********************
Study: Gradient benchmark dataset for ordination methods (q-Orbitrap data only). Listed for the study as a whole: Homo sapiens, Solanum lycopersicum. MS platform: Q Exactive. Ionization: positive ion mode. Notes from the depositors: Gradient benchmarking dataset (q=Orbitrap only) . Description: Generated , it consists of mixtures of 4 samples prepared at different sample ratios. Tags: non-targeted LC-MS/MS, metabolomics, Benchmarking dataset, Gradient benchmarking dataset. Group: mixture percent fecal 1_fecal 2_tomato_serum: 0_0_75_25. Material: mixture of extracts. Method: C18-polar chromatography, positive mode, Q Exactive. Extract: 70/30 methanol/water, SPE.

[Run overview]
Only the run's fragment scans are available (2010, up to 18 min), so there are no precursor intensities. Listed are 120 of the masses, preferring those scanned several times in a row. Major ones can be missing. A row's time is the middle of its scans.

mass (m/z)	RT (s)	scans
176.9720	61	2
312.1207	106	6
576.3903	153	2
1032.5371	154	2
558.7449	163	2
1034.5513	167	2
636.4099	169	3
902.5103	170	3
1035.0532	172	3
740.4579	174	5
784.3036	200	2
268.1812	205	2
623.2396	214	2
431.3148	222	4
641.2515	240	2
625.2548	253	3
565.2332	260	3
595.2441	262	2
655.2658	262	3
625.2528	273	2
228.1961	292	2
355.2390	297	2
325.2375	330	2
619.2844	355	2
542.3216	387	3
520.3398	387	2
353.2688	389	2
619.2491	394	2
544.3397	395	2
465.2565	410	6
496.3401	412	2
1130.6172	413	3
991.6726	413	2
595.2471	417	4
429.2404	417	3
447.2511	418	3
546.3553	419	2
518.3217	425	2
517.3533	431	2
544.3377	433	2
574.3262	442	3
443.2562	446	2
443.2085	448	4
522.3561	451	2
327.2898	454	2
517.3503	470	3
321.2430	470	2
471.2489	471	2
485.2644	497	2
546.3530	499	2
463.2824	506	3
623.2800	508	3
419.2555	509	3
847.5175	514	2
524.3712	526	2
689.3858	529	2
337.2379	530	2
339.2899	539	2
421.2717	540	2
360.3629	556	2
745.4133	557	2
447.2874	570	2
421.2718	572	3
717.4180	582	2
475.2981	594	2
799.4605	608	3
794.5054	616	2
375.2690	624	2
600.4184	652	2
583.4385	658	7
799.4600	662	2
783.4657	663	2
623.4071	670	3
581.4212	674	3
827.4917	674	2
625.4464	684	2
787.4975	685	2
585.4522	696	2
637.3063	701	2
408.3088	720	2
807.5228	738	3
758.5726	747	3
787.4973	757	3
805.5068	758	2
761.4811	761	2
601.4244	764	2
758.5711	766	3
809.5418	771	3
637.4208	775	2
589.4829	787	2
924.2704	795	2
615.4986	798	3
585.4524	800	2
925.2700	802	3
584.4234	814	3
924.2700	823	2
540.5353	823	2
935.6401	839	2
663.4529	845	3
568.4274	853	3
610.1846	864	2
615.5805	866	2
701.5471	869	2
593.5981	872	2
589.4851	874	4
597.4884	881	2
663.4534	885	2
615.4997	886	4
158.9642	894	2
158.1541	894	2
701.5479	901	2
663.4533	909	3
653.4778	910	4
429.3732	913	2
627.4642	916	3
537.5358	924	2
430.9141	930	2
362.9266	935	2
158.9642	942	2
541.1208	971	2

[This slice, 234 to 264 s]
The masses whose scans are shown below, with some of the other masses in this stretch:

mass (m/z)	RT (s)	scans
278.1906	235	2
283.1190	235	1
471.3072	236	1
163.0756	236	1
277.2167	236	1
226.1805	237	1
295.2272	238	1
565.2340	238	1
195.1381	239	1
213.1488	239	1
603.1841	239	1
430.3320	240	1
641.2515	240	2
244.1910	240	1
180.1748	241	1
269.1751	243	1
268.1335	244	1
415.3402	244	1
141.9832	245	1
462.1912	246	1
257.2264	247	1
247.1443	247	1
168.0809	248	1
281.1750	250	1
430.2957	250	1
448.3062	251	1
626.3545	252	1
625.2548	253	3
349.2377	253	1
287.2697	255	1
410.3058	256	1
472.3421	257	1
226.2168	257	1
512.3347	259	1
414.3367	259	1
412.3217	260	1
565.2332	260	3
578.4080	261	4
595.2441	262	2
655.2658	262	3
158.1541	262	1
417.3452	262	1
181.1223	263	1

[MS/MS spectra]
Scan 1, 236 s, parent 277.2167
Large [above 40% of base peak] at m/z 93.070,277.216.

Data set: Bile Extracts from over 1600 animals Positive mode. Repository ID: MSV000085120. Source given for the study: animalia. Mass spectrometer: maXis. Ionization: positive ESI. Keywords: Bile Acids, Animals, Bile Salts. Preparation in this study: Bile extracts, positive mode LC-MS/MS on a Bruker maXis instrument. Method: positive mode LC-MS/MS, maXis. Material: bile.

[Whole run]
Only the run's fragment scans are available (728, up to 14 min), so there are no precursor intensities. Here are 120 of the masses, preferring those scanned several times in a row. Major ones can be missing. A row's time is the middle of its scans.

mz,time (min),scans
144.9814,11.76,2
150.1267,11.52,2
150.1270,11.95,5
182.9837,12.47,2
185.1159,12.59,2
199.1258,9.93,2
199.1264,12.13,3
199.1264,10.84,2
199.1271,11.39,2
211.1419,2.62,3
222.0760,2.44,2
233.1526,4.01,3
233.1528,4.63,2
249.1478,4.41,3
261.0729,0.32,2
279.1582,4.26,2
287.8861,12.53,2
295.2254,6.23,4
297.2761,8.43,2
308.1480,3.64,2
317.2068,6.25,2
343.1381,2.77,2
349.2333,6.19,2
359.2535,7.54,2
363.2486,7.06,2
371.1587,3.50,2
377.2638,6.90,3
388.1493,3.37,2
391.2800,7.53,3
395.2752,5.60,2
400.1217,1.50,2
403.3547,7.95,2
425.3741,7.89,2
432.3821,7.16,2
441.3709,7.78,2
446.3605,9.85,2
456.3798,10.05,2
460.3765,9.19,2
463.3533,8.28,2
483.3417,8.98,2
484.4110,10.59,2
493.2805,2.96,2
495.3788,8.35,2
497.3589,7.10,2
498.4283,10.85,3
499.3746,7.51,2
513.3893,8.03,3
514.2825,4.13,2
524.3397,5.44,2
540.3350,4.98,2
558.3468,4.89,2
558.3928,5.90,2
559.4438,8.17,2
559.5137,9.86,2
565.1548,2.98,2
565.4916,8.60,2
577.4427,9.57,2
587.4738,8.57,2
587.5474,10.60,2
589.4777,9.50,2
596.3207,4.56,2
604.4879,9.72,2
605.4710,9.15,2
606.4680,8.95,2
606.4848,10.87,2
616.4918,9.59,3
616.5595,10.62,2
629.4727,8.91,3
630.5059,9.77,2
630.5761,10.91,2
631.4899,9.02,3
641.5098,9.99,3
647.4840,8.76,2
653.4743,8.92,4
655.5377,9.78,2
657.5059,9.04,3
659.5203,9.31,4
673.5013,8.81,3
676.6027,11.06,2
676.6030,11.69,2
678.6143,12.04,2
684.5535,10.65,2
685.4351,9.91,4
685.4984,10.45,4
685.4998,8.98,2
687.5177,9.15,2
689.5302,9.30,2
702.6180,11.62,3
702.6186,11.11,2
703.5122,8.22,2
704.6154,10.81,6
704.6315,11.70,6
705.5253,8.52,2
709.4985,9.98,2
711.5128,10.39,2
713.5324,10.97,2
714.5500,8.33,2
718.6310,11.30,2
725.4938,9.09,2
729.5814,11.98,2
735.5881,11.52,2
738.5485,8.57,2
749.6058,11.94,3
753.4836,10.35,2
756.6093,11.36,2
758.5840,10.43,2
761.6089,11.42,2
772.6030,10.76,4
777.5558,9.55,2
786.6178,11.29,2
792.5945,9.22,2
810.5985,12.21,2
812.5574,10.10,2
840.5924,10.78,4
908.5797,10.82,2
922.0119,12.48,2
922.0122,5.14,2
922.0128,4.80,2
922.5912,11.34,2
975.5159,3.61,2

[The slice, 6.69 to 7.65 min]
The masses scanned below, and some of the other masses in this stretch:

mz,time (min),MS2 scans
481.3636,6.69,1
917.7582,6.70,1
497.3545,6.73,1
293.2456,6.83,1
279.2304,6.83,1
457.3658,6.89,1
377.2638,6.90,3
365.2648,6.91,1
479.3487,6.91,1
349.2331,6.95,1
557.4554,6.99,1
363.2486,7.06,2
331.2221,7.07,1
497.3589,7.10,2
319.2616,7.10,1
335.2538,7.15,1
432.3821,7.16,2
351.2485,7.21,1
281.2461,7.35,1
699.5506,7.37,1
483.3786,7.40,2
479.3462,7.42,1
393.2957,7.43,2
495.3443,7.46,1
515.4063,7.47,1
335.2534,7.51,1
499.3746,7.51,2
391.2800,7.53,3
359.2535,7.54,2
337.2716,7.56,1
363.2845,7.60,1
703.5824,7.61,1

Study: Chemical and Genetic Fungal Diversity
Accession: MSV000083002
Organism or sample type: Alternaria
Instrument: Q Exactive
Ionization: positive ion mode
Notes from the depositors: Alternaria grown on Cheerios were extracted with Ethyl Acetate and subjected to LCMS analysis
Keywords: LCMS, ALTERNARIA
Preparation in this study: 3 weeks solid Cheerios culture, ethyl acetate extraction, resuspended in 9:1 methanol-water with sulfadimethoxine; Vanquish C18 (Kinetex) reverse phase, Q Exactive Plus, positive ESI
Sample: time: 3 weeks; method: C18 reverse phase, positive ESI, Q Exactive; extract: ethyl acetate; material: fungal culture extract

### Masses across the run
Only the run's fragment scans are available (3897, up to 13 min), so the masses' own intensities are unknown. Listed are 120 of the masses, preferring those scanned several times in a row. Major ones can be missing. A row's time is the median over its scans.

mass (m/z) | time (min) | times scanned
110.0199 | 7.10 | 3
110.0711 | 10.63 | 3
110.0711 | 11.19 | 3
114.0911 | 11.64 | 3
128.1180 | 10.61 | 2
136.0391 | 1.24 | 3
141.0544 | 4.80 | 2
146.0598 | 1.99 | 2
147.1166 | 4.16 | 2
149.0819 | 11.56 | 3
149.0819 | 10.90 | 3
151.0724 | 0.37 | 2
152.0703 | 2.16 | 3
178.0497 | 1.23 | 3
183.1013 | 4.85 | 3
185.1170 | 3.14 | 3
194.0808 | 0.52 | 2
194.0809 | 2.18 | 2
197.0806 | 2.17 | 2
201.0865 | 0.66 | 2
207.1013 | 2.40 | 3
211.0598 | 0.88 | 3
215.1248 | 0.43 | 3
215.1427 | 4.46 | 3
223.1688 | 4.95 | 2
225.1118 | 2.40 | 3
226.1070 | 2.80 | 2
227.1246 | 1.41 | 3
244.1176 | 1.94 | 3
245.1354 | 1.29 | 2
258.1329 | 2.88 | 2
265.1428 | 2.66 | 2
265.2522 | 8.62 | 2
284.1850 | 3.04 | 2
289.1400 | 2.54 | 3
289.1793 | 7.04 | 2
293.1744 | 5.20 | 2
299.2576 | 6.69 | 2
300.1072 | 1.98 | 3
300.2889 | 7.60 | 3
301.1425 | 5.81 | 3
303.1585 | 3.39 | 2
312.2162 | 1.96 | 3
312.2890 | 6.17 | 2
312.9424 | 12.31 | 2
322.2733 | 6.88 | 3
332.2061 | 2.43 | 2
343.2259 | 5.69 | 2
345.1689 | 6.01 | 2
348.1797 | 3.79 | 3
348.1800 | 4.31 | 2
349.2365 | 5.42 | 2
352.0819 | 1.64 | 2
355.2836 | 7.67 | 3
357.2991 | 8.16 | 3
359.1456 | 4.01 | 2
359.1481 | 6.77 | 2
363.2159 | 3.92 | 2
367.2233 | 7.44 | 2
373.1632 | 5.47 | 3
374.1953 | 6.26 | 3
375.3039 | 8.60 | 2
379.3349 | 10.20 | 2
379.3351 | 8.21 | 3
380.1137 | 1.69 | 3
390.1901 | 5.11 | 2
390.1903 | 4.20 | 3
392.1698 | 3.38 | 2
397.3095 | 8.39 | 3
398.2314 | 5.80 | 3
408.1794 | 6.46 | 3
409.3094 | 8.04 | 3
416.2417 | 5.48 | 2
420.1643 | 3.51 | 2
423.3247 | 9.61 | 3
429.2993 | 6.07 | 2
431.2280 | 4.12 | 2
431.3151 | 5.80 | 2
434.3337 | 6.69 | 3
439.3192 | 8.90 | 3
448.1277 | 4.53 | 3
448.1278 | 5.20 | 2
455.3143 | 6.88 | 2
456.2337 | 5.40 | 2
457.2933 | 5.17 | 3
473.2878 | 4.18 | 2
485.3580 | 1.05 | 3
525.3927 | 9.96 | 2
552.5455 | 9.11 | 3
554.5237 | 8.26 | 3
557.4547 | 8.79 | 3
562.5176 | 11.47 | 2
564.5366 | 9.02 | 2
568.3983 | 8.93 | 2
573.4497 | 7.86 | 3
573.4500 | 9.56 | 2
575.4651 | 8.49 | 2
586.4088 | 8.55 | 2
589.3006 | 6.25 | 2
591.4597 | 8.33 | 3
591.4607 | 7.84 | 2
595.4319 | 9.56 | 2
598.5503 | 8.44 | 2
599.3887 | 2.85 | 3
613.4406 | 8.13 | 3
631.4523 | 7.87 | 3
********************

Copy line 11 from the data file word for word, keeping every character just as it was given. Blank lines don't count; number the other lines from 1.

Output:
636.4099	169	3